Dorset's famous winterbournes
Dorset’s rare winter streams are seeing new life, thanks to recent work by the Dorset Wild Rivers chalk stream project. The special habitats of Dorset’s famous ‘Winterbournes’, which naturally flow only seasonally, are benefiting from restoration by the Dorset Wild Rivers project, led by Dorset Wildlife Trust with funding from the Environment Agency and Wessex Water.
Dorset Wild Rivers is working to restore important chalk stream habitat across much of the county, including the Frome and Piddle Valleys and the chalk stream tributaries of the Stour, Allen, Tarrant and North Winterbornes. The project is working with land owners, fishing groups and The Wild Trout Trust and has the backing of film-maker Simon King, who was filming on Dorset’s chalk streams during 2010.
Home for rare mayfly
The aptly named winterbournes, which lend their name to many of Dorset’s villages, are temporary chalk streams, flowing only when the water stored in the chalk aquifer reaches surface level. These special conditions provide habitat for wildlife including a rare water crowfoot and invertebrates, including the threatened mayfly Paraleptophlebia werneri and the rare blackfly. Simulium latipes. Both are expected to benefit from a 650metre section of new chalk stream habitat, created on the South Winterbourne at Winterborne Herringston, using skilled contractors under the close supervision of the Dorset Wild Rivers Co-ordinator. Fish, including brown trout, are also expected to use the habitat for spawning in wet winters, following the flow downstream as the winterbourne dries out.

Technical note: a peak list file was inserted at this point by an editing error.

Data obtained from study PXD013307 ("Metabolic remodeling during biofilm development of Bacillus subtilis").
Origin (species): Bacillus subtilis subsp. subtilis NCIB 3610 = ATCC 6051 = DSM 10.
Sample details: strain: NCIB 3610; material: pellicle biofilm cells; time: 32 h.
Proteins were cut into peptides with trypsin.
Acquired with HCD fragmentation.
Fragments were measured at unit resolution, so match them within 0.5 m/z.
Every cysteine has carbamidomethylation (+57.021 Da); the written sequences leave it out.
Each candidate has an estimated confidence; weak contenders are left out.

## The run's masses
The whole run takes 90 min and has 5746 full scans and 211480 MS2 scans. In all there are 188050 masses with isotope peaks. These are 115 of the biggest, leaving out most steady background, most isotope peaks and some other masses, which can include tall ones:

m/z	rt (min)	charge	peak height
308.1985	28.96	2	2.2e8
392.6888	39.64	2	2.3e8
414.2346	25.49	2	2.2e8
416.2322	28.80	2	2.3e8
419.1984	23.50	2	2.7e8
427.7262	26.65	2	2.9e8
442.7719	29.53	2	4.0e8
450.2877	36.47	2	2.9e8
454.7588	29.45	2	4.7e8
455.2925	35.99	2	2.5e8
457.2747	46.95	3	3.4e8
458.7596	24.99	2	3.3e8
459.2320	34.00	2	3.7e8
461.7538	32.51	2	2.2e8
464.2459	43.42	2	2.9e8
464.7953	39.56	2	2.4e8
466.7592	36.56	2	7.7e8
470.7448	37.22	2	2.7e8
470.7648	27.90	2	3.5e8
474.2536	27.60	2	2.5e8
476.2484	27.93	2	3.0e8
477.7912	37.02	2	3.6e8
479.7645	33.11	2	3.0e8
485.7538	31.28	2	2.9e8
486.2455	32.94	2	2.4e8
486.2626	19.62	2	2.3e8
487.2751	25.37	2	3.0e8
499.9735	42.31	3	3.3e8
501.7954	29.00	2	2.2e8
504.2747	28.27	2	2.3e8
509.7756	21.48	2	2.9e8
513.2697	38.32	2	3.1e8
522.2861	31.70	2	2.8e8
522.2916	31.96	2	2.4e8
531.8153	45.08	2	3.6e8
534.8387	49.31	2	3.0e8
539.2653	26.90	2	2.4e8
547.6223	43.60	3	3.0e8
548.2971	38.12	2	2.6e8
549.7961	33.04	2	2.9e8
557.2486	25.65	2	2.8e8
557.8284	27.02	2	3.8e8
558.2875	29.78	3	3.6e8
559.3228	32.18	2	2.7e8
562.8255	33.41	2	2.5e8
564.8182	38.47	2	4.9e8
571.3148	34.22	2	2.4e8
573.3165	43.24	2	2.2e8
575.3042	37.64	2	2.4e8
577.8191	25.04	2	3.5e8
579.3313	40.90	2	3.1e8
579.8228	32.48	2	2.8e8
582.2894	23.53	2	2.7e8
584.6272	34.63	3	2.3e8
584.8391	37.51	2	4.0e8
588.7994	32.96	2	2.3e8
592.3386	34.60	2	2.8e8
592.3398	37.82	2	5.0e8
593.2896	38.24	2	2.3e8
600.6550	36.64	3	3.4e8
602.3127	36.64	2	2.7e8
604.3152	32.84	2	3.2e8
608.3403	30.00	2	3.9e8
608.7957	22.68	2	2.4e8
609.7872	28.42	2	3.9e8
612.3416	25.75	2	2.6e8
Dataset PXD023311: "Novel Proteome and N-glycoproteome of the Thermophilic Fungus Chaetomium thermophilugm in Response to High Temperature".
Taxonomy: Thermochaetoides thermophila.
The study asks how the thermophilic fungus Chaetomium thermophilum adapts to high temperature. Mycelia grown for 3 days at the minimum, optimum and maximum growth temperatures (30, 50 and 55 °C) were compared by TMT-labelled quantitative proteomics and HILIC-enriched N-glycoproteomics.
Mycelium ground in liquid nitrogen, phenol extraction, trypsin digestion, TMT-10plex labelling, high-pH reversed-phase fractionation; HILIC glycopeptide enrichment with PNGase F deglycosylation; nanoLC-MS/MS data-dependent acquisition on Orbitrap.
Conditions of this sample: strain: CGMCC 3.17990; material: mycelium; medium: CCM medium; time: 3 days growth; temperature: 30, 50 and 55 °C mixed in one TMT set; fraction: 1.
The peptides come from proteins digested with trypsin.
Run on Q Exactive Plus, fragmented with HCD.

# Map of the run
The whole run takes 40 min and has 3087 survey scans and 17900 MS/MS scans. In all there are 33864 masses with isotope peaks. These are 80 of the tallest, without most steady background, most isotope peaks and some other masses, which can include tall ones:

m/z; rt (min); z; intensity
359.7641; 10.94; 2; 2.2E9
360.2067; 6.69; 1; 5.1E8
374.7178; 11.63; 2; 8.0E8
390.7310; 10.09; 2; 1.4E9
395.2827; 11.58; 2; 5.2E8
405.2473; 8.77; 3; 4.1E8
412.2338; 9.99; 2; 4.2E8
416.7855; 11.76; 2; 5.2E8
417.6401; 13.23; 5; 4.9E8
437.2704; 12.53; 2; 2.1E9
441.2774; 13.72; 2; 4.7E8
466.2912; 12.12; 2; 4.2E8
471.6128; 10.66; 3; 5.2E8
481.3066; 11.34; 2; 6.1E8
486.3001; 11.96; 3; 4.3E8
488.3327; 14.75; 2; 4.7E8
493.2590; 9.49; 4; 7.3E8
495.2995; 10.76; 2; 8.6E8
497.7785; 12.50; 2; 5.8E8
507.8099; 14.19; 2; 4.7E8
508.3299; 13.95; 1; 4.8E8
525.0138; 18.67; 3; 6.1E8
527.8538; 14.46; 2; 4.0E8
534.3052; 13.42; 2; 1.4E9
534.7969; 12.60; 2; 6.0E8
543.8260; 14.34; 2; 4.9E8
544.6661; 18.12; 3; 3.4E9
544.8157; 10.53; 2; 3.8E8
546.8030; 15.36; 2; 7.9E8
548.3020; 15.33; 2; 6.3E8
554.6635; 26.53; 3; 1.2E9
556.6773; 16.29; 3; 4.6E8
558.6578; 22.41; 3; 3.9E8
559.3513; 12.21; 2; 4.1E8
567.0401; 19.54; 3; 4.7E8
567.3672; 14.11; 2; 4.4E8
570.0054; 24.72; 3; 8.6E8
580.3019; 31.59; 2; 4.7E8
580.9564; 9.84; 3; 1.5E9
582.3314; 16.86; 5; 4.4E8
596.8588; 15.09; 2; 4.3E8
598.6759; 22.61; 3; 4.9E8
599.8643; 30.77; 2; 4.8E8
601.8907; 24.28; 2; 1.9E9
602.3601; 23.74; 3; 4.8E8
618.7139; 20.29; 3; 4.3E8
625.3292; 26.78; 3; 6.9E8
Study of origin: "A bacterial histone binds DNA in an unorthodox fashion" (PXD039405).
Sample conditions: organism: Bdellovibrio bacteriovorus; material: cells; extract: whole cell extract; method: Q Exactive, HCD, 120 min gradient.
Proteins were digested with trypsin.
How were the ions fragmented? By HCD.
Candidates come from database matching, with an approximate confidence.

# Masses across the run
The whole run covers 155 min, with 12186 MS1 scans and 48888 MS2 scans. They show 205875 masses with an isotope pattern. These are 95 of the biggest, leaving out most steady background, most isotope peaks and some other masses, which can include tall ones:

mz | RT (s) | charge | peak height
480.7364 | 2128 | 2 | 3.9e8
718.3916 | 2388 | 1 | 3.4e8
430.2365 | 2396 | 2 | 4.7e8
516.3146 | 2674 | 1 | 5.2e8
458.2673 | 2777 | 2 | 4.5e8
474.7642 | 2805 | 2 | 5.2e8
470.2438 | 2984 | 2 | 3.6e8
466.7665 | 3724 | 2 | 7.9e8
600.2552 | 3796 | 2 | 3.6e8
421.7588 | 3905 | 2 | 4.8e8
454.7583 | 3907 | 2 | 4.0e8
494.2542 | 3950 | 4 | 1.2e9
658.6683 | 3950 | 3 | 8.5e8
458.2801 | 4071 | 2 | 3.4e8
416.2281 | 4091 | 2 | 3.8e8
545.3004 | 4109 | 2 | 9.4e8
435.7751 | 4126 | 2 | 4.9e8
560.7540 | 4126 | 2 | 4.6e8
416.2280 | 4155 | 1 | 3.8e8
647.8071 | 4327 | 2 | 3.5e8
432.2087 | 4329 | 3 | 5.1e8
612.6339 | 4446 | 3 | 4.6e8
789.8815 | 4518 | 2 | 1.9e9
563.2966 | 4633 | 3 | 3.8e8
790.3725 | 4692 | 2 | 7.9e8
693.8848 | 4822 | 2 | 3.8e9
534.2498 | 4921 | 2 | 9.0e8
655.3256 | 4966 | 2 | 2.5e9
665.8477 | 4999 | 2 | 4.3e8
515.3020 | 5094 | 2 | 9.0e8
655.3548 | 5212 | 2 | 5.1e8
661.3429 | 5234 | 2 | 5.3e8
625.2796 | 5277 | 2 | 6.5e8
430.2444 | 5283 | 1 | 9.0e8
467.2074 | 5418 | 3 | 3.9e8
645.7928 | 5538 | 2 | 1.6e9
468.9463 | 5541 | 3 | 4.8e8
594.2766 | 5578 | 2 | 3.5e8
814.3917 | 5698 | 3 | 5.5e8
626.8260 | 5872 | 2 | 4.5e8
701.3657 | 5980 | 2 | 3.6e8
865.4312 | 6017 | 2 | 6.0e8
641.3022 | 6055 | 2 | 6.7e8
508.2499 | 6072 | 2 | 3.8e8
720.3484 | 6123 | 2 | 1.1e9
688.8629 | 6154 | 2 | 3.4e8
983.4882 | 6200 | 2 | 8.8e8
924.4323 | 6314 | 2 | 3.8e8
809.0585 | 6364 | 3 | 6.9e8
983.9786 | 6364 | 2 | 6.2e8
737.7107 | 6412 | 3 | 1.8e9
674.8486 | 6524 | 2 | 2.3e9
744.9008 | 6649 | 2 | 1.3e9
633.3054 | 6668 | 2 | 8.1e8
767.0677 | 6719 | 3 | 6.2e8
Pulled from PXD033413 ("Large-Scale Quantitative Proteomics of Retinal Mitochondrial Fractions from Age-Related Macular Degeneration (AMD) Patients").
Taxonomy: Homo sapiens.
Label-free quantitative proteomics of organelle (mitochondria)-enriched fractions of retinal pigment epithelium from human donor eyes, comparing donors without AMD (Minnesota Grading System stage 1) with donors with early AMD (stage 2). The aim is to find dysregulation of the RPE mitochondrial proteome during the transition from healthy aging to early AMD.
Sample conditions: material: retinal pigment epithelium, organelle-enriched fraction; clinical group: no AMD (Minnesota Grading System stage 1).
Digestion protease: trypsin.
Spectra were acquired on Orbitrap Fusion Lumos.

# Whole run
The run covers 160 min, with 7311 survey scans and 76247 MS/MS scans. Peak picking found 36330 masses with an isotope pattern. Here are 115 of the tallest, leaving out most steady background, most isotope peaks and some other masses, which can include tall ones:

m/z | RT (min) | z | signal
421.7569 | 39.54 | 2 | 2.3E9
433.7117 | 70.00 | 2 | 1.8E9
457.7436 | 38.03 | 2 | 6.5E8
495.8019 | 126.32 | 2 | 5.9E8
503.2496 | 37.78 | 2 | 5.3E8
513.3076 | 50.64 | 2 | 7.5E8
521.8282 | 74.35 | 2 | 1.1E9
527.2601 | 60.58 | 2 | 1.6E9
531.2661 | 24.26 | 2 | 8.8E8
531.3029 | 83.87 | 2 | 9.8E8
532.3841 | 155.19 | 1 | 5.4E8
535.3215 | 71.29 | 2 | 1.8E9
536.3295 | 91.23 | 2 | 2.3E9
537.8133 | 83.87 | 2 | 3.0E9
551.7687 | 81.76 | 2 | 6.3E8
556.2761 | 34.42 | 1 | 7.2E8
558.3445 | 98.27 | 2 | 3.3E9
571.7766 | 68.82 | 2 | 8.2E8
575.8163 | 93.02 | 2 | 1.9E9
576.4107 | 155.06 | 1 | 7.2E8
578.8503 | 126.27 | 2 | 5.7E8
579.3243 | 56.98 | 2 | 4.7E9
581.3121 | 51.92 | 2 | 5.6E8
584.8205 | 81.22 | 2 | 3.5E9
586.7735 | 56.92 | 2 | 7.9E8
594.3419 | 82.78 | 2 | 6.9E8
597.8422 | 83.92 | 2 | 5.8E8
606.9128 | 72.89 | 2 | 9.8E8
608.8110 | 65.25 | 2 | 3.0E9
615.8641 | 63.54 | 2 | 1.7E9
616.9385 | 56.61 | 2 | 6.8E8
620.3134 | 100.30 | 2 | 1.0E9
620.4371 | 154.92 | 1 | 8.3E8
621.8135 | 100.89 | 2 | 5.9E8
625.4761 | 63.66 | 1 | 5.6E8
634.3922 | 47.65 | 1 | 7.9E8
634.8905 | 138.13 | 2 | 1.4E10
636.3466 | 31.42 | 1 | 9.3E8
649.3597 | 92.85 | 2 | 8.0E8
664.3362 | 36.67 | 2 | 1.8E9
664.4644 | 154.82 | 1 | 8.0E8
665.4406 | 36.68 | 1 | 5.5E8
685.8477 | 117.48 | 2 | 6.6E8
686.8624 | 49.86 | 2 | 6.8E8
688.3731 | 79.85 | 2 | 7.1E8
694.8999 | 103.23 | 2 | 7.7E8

Sarah Williams, Dorset Wild Rivers Co-ordinator at Dorset Wildlife Trust, said: “These winterbournes are very special, appearing and disappearing quite naturally and providing a rare environment for wildlife. With our partners we want to see them flourishing again in their secretive way as part of Dorset’s network of wild chalk rivers. We have had previous success on the South Winterbourne at Winterborne Came, with both rare mayflies and blackflies recorded in the first season, so we have great hopes for Winterborne Heringston this spring.
Partners in the project include Wessex Water, Farming and Wildlife Advisory Group (FWAG), Dorset Biodiversity Partnership, Dorset Area of Outstanding Natural Beauty (AONB), Queen Mary University of London, Environment Agency, Natural England and Purbeck Heritage Committee.
For more information about the project, ring Sarah Williams on 01305 264620.